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1- As far as color correction goes, color accuracy is dependent on:
A- calibration/proper setup
B- room/environment- neutral colors around monitor area, consistent color temperature (may help to buy bulbs that match the color temp of your monitor; avoid low-CRI stuff) ideally there should be no glare or reflections on your monitor (turn it off and look at it to check)
C- color accuracy of the monitor- depends on quality and power-on time; high-end monitors have calibration probes that kind of compensate for power-on time.
D- you? (if you figure out where your monitor is wrong, you may be able to mentally compensate for it)

If you do a search you should be able to find information on A B and C.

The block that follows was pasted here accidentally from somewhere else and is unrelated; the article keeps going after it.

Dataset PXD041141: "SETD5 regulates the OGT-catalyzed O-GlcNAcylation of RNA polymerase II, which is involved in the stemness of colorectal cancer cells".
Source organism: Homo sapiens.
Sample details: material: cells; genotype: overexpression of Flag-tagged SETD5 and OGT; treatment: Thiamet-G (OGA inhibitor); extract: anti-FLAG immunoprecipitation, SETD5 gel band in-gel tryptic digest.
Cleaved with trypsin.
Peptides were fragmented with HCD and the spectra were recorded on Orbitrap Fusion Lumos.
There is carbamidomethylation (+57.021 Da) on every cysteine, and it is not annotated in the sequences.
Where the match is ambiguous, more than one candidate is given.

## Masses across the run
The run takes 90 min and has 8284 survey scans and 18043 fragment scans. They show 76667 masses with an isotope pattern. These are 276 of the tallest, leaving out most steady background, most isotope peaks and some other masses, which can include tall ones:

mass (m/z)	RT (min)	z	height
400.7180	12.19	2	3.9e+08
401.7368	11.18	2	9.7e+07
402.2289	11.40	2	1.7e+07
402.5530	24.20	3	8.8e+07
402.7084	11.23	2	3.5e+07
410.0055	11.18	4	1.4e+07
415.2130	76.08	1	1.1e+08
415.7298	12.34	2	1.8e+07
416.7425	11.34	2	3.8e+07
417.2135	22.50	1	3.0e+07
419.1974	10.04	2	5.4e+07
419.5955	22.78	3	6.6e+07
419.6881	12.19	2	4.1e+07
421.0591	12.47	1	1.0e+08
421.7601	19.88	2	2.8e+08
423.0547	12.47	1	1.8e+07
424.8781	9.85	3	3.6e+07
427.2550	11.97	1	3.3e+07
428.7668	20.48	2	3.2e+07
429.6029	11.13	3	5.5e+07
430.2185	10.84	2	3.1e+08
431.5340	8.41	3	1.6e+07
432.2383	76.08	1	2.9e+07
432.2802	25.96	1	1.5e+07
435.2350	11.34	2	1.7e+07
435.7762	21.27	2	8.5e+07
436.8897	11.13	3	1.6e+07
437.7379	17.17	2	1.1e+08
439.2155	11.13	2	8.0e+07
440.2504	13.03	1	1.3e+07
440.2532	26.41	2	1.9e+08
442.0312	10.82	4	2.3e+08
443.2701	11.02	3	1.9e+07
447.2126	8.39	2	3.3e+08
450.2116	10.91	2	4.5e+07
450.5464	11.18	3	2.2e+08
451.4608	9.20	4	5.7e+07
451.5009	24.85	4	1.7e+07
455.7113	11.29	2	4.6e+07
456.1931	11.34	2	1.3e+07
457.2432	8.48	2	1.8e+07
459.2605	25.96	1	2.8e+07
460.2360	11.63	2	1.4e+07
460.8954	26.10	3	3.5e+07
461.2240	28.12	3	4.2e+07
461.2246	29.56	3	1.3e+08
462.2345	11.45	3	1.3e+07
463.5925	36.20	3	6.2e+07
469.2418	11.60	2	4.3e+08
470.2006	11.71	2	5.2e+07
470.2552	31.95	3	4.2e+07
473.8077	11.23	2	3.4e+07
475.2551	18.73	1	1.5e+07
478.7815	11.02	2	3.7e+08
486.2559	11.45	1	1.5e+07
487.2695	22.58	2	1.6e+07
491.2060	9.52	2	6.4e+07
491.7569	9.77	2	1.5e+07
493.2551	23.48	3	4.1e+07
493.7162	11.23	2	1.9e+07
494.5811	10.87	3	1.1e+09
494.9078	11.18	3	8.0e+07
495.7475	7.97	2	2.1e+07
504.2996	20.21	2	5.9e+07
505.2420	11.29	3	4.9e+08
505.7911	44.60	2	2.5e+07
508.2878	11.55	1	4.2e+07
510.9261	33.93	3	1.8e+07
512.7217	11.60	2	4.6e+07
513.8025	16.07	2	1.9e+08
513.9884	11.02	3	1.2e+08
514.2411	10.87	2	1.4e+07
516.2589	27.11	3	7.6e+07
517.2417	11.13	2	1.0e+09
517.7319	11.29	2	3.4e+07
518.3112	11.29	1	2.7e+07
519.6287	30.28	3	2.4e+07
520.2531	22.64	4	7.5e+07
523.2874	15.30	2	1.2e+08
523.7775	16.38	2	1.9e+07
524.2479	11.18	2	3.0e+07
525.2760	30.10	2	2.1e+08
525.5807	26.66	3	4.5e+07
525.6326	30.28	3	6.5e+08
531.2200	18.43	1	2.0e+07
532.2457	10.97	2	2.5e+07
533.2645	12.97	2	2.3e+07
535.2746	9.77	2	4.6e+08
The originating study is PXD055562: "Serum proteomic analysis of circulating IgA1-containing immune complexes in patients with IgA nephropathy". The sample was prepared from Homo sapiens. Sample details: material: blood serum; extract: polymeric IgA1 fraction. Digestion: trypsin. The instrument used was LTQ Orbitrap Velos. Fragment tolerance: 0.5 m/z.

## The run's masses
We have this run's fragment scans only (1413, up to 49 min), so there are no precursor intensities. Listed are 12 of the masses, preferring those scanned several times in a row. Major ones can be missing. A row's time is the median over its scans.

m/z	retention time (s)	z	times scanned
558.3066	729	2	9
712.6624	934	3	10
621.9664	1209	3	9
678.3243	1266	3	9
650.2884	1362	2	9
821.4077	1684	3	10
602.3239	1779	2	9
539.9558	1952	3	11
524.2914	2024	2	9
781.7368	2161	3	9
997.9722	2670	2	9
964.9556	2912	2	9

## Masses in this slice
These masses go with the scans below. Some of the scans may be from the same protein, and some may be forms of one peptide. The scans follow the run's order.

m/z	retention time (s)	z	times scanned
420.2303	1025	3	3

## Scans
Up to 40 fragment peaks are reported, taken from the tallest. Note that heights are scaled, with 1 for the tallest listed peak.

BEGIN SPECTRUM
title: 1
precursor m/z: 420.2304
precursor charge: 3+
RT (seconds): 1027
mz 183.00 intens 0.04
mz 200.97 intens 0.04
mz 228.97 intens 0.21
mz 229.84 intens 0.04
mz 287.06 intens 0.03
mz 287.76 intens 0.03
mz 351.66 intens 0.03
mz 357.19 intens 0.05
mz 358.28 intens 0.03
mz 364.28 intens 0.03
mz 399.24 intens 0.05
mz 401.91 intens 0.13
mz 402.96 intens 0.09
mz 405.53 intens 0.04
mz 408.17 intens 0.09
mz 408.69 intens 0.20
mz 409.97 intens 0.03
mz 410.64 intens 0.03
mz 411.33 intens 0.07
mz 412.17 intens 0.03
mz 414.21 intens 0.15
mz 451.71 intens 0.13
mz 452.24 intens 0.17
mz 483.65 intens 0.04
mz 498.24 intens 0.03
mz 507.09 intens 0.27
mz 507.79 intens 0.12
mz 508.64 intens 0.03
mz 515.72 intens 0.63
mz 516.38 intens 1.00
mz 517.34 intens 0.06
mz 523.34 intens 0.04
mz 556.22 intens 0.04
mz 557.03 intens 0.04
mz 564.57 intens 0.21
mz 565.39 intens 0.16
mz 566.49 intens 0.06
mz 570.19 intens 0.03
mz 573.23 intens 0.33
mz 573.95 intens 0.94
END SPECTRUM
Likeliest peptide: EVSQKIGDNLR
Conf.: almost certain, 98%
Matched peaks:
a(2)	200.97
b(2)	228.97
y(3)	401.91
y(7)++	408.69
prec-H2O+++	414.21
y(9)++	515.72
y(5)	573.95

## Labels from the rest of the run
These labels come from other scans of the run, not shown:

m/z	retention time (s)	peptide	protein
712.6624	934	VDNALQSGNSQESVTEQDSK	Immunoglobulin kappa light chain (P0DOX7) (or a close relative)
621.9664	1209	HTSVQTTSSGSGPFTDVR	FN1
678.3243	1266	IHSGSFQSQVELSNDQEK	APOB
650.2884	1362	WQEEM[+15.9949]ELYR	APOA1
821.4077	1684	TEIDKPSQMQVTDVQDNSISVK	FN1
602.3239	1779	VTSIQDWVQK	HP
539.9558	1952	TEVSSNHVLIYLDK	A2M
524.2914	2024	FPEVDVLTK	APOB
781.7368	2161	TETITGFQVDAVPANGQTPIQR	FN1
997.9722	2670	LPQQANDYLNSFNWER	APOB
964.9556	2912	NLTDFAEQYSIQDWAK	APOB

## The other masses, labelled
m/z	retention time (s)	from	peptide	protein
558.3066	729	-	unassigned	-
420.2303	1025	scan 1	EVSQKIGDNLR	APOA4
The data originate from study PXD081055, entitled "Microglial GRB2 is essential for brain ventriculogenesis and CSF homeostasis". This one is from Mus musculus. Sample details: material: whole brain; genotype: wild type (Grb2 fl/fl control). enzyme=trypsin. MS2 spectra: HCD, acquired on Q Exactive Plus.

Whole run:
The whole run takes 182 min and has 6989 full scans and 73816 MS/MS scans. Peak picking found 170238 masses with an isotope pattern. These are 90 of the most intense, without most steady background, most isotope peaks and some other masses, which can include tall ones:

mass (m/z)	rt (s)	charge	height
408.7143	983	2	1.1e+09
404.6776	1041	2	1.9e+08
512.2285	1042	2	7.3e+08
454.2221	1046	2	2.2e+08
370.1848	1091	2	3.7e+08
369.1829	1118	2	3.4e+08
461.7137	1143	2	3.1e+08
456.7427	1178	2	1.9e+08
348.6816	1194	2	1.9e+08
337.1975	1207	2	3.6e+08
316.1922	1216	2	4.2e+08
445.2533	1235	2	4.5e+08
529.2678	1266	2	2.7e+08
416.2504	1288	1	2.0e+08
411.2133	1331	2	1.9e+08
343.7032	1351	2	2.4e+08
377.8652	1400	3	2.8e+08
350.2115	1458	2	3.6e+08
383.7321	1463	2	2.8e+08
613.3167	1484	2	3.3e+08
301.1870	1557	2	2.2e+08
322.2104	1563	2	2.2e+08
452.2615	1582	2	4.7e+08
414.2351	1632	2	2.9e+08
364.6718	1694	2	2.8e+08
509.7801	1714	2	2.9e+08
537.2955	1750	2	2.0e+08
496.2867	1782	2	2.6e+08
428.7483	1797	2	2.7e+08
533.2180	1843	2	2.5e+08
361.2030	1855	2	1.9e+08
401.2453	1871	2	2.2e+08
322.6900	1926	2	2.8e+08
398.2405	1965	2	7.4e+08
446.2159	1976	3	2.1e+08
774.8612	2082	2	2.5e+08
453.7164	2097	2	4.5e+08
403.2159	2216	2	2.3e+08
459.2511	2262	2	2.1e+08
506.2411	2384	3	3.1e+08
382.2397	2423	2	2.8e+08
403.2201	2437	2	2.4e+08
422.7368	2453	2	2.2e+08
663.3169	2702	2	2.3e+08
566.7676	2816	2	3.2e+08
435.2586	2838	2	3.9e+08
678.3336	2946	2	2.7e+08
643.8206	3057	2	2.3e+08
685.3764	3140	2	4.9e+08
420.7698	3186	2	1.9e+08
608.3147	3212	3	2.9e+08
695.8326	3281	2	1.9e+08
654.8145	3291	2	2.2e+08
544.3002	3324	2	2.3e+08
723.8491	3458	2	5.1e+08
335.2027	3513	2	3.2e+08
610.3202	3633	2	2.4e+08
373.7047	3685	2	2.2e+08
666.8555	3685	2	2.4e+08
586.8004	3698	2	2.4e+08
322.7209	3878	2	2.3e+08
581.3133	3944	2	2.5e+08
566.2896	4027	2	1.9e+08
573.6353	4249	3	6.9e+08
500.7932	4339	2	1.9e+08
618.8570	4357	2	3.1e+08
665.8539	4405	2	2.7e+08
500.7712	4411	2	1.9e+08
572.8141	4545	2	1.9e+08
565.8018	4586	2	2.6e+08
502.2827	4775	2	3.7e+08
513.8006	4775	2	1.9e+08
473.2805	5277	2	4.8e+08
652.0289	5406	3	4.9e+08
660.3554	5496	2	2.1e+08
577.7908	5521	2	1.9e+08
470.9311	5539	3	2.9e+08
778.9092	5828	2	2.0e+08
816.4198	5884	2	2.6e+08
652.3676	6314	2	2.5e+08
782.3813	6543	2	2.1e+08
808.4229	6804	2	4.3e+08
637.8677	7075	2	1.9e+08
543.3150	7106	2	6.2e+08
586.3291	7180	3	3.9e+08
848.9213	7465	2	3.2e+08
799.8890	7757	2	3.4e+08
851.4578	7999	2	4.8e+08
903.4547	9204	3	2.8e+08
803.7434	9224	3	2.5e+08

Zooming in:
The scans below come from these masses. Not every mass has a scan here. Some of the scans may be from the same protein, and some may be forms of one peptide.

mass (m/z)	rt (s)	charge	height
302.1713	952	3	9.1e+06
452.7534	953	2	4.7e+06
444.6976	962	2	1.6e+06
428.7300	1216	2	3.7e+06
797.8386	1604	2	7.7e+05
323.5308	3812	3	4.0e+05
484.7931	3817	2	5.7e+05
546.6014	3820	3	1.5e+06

With your budget, I'd look at:
Scoring a new-in-box or demo monitor off eBay/classifieds (i.e. there's a forum here for 'classifieds'). Don't buy used. Disclaimer: eBay can be sketchy (fraud, hidden brokerage costs in shipping, you getting in a bidding war and bidding too much)
JVC and Panasonic have some interesting discontinued models with SMPTE C phosphors.

Otherwise you can buy a new monitor. Try to look for a monitor with blue gun/blue only. B&H lists such monitors on their website. The smaller monitors should be within your budget.


lastly... to connect the monitor, go:
computer
firewire
camcorder or deck or digital-analog converter